Here’s an excerpt…
Those layers, and the complexities of being an ambitious, independent, savvy middle-class (or working-to-get-there) woman in contemporary Jamaica, are the subject of most of these stories. Leach’s heroines (or anti-heroines) are typically career women, executive assistants and communications consultants. They may live in plush Upper St Andrew mansions or tiny studio flats, but their homes are carefully decorated. They dress well, and know the inside of a Victoria’s Secret catalogue.
They like the finer things — art, wine, travel — and if they can’t afford them yet, they plan to. They are straightforward about their sexual needs, casual about erotic flings, but less sure about “settling down.” There are tens of thousands of women like them in Kingston, Port of Spain, Bridgetown — the whole urban Caribbean. And, remarkably, they have been largely absent from West Indian writing until now.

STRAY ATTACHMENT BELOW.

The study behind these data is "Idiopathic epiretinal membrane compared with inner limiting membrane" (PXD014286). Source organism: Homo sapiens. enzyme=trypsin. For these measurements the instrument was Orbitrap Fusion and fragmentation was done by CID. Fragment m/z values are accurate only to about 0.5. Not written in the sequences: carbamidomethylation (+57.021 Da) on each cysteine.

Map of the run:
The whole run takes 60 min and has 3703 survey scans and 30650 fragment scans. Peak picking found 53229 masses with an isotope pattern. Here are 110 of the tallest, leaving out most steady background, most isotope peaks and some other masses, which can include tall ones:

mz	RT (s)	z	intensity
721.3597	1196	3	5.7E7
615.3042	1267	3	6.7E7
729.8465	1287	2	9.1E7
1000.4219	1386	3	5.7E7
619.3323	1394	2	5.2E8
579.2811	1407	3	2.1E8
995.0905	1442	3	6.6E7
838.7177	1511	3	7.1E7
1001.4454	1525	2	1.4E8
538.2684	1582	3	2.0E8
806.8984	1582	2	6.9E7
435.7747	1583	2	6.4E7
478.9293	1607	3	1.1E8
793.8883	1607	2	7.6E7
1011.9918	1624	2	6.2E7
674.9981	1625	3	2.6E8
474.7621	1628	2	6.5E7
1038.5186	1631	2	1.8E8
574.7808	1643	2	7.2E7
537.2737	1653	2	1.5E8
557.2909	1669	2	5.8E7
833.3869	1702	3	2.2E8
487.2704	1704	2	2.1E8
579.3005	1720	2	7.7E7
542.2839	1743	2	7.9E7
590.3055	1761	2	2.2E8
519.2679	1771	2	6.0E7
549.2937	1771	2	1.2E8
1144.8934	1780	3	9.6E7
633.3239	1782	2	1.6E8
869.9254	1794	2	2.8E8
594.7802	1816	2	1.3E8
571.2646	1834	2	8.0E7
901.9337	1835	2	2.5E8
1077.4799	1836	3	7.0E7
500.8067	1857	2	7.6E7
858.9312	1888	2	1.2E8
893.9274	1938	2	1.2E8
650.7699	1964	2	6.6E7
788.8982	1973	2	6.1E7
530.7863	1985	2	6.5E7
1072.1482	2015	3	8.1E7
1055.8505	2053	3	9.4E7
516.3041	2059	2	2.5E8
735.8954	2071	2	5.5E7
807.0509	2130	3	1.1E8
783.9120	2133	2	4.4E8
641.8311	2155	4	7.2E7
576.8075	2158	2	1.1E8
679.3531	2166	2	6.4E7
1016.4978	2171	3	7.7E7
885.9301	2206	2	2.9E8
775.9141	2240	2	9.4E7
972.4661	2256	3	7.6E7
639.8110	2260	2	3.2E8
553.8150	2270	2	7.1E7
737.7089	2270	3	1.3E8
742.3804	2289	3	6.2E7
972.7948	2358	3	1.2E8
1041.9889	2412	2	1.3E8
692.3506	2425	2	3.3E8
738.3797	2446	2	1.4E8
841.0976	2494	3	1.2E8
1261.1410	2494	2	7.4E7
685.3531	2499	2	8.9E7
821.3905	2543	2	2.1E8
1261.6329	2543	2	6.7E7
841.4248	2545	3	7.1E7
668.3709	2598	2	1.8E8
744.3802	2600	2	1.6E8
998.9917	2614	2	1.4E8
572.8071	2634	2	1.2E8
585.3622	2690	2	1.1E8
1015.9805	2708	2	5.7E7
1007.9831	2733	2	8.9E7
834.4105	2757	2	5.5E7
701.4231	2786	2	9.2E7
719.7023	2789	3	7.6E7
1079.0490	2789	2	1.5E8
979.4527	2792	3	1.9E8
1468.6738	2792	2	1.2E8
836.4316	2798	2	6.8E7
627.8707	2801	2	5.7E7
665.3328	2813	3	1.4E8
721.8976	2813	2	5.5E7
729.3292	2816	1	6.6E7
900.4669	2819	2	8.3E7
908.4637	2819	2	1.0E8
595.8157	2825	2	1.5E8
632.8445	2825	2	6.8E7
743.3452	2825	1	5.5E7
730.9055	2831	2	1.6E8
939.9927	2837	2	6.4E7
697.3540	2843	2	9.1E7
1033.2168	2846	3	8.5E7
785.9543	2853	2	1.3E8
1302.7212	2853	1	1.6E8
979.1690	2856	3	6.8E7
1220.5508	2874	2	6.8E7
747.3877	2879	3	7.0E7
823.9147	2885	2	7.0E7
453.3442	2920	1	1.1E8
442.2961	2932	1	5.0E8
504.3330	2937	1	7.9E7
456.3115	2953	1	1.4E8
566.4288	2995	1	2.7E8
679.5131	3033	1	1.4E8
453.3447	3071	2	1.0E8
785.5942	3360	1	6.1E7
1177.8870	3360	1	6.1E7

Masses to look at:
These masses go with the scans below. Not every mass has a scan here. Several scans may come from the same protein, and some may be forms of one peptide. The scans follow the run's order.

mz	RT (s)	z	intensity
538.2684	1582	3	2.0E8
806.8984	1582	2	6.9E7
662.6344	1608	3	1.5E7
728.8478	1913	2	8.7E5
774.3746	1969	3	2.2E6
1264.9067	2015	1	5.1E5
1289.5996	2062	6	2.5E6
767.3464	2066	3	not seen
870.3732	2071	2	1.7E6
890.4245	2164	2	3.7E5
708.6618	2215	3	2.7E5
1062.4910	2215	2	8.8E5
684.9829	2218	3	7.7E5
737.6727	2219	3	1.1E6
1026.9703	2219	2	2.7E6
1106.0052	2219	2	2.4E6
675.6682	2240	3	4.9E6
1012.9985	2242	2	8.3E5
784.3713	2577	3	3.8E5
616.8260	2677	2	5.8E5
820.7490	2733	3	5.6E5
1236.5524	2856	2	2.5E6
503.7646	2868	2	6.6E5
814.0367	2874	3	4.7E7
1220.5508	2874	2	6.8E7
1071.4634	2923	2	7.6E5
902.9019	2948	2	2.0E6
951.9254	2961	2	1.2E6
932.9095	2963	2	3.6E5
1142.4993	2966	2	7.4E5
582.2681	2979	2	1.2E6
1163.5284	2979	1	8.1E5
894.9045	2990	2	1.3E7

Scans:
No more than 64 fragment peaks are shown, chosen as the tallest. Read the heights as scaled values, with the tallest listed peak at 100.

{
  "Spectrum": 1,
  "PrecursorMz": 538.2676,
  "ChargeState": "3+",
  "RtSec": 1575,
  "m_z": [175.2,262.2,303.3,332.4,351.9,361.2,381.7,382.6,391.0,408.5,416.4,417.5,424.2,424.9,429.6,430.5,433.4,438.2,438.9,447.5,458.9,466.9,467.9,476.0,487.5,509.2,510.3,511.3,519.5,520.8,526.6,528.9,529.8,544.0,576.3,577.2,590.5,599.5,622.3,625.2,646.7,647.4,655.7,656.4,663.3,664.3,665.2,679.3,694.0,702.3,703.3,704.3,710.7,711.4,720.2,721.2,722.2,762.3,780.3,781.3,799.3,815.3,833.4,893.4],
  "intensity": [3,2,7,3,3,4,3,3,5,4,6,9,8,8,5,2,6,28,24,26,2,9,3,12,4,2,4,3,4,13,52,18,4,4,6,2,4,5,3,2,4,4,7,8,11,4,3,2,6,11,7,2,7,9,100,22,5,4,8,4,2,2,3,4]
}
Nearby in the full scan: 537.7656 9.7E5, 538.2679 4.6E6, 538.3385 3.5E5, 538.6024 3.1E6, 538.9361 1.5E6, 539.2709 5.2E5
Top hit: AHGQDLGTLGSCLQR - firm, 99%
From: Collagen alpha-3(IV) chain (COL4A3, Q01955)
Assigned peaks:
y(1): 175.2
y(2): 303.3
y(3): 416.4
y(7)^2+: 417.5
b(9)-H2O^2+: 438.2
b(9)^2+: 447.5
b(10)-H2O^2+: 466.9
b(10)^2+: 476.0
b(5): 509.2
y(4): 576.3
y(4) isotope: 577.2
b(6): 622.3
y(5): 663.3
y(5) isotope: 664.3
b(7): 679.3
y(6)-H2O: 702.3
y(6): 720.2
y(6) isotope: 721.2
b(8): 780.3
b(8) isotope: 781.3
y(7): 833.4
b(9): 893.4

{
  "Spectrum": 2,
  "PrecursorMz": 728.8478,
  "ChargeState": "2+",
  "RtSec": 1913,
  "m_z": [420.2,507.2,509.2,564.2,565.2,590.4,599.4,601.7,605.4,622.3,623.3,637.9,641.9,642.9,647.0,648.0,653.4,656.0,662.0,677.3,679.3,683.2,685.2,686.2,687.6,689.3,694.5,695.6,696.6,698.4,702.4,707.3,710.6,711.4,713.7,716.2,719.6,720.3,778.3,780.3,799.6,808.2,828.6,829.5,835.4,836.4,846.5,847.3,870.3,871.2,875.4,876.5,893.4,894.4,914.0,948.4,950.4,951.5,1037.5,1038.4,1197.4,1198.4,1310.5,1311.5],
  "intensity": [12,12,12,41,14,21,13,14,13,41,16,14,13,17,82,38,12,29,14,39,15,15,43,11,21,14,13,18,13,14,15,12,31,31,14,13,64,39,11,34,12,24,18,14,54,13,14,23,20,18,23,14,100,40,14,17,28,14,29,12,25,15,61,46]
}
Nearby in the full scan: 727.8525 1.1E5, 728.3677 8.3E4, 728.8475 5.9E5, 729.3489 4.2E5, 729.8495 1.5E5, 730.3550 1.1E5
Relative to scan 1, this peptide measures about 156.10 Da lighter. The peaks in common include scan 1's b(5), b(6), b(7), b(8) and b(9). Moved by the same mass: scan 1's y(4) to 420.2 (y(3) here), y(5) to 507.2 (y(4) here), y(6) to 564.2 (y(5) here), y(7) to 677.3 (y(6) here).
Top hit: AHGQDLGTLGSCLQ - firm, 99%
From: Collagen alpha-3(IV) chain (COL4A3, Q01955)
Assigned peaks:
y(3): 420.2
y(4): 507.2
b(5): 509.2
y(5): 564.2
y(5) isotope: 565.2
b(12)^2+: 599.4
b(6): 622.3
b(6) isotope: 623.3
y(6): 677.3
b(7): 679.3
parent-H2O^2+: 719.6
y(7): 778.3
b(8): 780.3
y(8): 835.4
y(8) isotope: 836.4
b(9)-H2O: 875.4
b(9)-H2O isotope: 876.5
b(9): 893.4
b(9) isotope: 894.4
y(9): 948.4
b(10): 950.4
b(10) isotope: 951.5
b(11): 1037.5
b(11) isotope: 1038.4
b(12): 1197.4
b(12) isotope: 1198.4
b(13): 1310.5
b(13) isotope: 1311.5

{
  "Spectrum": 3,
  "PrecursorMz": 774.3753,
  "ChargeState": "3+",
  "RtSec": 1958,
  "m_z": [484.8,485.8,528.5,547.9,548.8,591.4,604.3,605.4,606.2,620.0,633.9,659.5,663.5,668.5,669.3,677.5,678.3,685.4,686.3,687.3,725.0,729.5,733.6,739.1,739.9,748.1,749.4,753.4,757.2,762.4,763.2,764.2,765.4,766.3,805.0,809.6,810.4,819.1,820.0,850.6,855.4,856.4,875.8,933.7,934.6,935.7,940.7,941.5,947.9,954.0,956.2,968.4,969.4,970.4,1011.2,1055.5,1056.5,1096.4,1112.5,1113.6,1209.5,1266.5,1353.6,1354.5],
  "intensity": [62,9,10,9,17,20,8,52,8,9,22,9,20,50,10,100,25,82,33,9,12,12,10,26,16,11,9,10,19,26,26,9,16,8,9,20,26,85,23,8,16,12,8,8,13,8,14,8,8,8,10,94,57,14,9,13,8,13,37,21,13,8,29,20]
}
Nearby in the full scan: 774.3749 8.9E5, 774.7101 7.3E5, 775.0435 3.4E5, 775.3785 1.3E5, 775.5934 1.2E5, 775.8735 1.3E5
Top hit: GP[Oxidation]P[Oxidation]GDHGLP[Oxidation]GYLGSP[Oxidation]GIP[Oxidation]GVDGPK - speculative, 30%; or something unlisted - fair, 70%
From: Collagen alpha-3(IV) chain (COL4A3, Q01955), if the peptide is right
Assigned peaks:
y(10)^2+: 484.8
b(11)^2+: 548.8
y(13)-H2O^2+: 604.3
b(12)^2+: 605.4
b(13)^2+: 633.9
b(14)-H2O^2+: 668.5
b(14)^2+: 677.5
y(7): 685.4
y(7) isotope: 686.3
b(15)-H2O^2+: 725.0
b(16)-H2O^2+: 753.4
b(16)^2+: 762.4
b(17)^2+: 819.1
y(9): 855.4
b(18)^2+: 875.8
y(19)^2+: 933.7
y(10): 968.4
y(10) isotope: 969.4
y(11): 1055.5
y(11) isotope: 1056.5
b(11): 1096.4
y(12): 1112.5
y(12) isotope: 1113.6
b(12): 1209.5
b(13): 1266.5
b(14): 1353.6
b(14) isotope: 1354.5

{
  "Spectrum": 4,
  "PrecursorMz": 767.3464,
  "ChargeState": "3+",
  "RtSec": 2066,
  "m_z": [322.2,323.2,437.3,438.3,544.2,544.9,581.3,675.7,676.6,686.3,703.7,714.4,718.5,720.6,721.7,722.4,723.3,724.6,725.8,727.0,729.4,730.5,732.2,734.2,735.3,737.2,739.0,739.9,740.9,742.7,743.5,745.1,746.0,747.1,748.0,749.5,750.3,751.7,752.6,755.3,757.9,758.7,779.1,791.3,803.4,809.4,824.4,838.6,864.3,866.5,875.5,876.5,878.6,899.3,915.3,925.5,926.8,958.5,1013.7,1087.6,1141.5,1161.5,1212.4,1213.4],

Many Anglophone Caribbean writers are still preoccupied with rural or working-class characters, or with the past; exemplary subjects for fiction, but too often ignoring the real, risky here and now of contemporary Caribbean life, and the fact that our societies are increasingly urban and middle-class. Simply by writing, frankly and sympathetically, about characters who one imagines are much like her own peers … Leach has broken through an all but unacknowledged barrier in West Indian letters. She reminds us that one of fiction’s responsibilities is to show us to ourselves.